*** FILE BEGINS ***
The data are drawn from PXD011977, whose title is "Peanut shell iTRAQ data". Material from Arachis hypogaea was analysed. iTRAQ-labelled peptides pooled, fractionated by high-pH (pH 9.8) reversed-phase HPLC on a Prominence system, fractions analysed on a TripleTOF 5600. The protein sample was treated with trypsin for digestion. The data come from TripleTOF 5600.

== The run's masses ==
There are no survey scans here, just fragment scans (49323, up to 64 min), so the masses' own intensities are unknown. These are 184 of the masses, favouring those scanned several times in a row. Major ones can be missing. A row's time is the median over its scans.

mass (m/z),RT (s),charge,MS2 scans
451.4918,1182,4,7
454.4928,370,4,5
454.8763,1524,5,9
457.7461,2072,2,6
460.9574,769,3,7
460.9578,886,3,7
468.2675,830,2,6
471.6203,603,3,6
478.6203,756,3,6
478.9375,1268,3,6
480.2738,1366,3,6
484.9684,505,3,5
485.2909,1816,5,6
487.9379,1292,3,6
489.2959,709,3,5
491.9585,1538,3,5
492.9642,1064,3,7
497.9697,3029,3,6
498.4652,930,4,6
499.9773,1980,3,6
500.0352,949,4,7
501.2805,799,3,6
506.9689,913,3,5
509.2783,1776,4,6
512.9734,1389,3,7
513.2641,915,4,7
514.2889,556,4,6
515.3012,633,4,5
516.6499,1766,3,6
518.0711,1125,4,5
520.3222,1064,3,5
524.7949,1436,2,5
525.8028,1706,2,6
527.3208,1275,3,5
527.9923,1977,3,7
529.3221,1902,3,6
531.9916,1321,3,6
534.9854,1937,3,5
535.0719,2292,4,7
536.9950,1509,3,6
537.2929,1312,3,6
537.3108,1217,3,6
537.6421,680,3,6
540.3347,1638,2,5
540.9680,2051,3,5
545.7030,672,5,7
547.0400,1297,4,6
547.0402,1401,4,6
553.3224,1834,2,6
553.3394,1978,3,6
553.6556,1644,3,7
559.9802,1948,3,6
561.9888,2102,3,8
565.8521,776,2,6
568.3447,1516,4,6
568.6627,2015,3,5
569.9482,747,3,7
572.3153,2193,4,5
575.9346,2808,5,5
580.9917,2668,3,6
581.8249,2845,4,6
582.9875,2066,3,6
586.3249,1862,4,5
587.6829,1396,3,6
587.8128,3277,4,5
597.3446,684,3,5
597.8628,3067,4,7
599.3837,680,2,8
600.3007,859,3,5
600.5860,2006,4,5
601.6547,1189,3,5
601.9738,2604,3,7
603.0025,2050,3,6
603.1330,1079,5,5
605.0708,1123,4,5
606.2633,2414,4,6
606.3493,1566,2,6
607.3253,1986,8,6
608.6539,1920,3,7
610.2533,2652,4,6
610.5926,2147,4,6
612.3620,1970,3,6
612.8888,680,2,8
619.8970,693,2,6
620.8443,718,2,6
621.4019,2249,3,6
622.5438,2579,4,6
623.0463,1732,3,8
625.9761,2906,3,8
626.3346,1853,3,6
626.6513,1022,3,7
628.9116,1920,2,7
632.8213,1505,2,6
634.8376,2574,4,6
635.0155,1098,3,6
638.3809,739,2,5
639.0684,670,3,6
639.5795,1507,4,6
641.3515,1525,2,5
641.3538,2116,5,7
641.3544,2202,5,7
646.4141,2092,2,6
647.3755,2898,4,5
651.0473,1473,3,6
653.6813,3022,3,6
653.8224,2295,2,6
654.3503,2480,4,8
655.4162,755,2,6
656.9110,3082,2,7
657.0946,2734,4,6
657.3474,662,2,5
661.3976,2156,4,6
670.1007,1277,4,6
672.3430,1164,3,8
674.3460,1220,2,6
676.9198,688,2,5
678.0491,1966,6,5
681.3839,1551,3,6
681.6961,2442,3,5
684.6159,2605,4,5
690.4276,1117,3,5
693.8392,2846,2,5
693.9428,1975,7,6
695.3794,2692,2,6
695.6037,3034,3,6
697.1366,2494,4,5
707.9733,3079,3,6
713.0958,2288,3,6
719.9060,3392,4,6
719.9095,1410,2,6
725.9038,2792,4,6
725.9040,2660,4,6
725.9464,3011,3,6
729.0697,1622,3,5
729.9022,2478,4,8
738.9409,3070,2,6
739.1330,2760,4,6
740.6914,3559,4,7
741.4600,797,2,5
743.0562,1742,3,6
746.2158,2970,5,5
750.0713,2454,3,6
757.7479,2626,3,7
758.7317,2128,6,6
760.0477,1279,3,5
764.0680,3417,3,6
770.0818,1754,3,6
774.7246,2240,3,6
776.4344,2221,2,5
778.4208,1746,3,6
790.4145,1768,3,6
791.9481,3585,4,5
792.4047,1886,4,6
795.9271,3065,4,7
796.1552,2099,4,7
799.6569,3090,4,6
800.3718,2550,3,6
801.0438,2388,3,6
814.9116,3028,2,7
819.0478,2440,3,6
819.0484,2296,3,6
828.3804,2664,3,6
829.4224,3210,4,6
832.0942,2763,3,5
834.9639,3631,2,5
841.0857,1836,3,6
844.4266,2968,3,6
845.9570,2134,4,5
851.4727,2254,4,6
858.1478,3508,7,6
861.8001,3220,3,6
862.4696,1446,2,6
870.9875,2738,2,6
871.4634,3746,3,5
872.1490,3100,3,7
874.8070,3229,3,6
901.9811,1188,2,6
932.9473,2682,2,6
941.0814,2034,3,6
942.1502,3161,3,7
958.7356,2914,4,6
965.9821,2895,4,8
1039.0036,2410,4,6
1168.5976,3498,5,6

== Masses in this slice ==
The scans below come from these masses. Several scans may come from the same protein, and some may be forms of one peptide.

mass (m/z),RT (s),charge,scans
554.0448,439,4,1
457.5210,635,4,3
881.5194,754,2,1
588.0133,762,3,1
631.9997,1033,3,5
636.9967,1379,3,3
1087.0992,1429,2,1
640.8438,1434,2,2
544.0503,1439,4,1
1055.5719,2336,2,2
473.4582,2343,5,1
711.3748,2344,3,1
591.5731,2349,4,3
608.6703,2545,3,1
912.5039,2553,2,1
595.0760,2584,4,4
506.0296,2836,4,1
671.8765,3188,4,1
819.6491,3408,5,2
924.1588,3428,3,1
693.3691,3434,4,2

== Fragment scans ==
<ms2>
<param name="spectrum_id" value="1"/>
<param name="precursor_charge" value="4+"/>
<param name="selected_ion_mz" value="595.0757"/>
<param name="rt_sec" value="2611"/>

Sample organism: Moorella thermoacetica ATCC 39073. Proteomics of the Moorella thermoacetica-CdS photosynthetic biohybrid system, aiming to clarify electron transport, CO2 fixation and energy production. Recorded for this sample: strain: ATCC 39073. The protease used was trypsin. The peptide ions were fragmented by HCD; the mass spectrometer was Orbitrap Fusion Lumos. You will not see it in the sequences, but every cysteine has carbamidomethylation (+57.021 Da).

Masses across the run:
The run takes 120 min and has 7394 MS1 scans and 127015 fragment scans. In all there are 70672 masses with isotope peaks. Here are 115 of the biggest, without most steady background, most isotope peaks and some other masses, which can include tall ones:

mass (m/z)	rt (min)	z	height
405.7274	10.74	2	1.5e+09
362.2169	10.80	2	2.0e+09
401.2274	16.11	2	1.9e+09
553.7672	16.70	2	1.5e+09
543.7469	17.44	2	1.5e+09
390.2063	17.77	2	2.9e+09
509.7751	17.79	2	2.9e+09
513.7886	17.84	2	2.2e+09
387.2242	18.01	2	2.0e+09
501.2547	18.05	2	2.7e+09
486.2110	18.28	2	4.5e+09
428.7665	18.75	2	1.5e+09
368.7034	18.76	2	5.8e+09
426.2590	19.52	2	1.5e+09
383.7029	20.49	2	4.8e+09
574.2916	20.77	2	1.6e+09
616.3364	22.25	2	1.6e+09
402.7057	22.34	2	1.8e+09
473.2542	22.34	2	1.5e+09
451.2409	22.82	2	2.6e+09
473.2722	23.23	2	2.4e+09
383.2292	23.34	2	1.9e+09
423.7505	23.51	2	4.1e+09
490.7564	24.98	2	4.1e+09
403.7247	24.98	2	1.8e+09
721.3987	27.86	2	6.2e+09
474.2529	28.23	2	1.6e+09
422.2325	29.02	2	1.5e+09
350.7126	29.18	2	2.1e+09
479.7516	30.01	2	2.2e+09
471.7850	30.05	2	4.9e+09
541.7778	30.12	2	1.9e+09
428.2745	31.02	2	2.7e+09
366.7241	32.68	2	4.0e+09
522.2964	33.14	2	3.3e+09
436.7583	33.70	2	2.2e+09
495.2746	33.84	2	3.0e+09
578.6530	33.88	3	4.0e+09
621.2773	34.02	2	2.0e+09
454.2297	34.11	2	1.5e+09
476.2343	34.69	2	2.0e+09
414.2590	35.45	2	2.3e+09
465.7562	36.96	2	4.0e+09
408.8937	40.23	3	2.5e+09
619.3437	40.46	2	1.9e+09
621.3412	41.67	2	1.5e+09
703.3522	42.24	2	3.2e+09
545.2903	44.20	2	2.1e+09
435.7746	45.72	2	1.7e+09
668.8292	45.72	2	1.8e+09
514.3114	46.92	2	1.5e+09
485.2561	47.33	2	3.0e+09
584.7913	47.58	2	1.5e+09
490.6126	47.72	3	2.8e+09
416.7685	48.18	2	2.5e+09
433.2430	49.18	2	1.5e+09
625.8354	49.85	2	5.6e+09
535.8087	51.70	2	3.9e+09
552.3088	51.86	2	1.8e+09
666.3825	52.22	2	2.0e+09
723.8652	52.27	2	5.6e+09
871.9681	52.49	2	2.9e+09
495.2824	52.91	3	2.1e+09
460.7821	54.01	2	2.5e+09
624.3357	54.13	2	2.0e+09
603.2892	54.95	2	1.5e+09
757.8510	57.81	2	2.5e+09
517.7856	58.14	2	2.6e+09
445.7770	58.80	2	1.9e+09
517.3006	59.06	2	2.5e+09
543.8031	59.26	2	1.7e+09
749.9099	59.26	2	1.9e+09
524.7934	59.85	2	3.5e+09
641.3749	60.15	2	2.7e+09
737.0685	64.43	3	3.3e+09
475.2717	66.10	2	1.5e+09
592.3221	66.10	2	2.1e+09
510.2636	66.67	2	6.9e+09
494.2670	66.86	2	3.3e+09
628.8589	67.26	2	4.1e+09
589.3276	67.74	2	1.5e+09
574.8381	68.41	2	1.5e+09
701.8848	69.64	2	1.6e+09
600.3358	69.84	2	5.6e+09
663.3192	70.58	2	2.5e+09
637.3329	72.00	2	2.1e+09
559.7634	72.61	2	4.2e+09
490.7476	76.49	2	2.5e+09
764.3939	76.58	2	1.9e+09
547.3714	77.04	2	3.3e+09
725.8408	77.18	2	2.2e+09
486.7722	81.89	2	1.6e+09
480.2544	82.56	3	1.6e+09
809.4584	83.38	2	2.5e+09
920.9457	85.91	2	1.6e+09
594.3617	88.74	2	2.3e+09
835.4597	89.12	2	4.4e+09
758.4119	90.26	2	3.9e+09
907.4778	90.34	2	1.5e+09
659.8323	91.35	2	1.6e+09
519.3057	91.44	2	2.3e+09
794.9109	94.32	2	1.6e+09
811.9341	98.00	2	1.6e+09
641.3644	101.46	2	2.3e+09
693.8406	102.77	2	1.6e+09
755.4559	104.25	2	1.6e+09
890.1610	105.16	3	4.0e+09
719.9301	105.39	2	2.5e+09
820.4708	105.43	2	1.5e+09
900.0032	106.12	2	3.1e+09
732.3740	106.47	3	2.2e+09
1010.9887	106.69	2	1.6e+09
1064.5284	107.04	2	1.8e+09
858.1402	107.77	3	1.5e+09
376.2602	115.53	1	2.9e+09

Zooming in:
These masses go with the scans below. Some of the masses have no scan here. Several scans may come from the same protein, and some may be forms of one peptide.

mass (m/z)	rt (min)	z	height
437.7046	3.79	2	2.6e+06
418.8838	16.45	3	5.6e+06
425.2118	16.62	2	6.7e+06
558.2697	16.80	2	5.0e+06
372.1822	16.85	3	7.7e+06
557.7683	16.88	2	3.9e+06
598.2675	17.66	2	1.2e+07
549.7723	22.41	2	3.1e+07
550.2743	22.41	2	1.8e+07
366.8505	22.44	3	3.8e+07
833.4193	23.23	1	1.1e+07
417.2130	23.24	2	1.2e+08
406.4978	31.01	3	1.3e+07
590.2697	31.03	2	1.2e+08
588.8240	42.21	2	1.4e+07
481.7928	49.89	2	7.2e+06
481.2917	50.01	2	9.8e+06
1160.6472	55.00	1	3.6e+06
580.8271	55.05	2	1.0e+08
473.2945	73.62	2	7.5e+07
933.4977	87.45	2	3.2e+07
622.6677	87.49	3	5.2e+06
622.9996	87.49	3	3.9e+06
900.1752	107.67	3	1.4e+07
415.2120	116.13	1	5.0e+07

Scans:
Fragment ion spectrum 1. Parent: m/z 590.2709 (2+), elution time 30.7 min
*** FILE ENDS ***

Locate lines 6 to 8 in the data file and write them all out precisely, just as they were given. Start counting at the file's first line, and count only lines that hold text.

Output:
454.4928,370,4,5
454.8763,1524,5,9
457.7461,2072,2,6